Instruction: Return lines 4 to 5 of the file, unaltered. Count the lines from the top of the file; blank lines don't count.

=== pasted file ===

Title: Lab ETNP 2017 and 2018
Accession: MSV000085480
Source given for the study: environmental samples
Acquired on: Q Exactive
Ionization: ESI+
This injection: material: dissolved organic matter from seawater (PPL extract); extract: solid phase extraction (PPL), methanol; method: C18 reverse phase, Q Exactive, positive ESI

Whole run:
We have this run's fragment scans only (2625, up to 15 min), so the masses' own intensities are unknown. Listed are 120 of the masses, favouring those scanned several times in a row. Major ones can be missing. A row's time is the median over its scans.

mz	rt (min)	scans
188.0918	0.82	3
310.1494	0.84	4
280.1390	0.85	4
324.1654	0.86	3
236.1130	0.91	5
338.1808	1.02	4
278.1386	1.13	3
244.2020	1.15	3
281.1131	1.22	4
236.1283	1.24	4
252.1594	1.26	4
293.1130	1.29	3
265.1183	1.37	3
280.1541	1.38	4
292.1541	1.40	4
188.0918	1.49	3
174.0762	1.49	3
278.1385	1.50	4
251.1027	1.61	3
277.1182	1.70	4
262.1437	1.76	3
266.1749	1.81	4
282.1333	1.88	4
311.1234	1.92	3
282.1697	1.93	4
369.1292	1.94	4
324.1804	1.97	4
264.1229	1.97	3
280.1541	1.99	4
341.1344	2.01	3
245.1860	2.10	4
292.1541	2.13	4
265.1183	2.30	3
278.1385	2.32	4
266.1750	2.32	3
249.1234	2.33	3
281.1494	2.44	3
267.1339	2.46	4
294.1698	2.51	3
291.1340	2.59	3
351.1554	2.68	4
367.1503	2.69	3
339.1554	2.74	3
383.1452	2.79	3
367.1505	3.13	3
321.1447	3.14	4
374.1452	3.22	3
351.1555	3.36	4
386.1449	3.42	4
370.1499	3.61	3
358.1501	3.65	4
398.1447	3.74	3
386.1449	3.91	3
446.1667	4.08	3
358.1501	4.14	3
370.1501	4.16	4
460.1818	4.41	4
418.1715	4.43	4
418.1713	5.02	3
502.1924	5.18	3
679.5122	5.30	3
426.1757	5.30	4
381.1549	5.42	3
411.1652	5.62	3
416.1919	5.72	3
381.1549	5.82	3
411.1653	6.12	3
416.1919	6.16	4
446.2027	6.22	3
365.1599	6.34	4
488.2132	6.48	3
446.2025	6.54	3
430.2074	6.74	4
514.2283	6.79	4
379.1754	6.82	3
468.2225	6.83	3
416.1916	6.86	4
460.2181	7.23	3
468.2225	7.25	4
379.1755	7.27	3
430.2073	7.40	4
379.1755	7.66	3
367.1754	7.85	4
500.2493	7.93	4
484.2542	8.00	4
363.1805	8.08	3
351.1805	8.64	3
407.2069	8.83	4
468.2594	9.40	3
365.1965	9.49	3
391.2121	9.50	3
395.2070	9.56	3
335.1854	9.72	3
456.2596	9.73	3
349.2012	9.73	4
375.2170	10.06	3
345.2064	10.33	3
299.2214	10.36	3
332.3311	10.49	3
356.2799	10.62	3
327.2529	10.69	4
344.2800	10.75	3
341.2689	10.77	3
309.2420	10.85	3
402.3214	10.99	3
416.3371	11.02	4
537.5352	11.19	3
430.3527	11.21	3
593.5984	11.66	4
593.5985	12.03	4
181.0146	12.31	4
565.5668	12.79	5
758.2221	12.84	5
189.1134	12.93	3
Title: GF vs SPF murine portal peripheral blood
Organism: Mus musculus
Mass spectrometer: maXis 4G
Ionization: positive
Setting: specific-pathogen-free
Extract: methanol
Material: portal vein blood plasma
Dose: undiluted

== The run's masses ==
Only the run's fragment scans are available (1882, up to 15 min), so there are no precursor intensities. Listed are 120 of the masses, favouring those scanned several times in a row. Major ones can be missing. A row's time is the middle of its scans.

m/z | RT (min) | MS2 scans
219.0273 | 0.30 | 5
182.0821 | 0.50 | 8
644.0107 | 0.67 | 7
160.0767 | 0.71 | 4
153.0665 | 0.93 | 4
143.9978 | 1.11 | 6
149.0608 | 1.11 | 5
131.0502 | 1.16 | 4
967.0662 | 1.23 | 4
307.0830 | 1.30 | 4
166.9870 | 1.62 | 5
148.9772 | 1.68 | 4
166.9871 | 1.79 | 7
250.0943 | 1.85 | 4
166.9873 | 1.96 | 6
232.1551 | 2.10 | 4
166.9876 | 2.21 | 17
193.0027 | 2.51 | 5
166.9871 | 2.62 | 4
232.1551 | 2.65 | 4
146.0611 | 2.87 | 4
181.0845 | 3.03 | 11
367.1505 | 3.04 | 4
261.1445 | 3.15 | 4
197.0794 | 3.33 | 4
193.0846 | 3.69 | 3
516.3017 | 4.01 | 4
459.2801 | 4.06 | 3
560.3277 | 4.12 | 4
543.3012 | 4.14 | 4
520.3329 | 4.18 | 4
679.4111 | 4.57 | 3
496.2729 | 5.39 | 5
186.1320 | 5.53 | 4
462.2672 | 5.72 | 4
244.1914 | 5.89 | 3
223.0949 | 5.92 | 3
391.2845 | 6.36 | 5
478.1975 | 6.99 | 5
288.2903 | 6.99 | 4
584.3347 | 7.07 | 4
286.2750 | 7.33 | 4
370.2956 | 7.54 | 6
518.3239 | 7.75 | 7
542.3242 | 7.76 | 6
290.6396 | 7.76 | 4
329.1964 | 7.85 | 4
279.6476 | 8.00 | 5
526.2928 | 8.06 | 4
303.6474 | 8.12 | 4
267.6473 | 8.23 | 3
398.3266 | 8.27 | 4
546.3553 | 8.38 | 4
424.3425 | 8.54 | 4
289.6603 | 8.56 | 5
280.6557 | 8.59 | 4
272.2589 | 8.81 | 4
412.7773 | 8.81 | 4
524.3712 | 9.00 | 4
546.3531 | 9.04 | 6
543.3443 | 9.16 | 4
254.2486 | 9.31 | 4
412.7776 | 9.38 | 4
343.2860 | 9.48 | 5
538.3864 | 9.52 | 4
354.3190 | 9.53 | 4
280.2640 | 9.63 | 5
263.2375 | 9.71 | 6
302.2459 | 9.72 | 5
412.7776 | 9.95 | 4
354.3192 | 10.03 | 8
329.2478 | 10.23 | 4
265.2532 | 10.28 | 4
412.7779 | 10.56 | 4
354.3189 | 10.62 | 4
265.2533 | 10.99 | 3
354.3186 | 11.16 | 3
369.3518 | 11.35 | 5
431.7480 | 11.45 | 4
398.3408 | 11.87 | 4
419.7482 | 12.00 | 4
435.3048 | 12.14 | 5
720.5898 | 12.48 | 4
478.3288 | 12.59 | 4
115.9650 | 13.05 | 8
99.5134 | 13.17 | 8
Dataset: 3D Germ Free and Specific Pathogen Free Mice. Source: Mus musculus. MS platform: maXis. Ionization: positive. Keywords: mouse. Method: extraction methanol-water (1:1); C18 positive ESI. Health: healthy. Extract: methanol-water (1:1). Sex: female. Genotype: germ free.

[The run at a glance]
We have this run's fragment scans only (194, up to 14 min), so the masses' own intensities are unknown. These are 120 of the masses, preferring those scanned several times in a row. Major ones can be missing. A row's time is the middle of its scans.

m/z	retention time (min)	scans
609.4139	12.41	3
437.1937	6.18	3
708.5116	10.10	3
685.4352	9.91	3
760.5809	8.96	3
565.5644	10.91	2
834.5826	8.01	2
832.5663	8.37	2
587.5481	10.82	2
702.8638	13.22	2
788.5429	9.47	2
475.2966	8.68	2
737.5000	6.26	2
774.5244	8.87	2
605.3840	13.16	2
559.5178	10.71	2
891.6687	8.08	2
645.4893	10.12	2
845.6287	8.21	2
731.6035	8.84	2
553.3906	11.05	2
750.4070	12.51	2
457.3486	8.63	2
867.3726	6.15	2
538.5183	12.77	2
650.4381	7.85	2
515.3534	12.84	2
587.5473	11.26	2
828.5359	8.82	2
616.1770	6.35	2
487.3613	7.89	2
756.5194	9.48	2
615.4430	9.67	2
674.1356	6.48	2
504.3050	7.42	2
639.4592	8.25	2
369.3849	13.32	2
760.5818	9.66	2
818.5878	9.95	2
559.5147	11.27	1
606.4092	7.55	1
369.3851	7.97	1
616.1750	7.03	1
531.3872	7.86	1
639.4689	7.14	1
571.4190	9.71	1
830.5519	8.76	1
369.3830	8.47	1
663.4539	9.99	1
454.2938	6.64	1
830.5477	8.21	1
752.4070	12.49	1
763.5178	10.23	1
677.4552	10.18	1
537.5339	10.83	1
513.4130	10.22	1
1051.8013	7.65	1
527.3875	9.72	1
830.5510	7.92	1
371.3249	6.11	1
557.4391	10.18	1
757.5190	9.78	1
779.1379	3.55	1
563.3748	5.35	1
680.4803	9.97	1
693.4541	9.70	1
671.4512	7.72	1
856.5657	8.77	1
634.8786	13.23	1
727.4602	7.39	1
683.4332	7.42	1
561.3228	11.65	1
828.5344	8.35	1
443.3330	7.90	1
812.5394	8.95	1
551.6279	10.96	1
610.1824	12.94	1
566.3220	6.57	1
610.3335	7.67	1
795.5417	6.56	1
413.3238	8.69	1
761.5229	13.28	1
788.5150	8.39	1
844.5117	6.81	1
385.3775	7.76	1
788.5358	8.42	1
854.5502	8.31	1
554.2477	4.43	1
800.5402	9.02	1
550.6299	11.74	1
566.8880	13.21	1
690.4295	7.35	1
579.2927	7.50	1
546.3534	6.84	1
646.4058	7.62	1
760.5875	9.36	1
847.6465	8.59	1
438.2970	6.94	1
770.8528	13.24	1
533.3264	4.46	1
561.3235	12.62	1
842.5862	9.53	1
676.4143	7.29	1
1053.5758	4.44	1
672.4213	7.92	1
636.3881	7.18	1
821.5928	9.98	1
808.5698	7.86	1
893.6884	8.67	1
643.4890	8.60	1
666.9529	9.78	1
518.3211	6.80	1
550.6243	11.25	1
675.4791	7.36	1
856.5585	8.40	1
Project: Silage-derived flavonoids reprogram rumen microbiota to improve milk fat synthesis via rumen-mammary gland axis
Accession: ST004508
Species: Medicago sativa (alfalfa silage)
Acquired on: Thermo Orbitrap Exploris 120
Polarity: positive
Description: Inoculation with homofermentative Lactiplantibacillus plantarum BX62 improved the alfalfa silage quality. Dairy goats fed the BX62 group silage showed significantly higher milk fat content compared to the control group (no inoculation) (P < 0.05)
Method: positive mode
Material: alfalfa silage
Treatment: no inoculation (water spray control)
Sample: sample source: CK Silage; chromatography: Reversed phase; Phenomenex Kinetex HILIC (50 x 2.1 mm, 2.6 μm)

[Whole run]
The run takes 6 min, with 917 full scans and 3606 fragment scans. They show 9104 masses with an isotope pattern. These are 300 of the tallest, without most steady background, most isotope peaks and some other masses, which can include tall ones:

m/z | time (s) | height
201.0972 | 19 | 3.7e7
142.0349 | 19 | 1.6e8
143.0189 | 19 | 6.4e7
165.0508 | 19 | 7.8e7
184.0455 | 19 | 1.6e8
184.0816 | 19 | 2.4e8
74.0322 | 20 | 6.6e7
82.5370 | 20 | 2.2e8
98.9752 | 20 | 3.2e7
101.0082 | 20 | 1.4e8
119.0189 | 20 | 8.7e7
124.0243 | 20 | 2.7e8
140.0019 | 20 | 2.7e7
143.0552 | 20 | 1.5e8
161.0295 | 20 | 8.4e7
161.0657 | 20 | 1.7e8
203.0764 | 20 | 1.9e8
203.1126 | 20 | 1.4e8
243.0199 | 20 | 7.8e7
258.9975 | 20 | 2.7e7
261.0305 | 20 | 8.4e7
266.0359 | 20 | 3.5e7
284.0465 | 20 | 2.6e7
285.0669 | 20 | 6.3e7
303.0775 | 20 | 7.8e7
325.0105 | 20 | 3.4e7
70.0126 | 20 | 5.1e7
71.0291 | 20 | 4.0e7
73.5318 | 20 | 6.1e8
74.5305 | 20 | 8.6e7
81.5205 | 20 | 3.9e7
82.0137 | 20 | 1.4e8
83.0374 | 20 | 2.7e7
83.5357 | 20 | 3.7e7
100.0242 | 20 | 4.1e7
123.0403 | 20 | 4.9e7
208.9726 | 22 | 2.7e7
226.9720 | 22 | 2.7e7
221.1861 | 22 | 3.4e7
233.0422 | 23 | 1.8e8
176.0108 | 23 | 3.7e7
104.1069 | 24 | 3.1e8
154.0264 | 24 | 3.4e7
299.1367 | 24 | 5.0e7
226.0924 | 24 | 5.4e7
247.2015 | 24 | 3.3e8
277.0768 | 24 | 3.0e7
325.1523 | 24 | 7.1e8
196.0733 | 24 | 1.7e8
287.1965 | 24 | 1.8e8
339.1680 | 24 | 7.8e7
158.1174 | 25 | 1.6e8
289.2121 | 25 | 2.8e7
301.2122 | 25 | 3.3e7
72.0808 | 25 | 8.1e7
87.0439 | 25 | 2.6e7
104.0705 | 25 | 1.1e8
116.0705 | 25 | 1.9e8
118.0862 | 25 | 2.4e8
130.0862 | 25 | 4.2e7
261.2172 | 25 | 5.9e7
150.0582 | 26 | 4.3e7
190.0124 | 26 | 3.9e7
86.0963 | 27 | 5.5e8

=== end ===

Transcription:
Acquired on: Q Exactive
Ionization: ESI+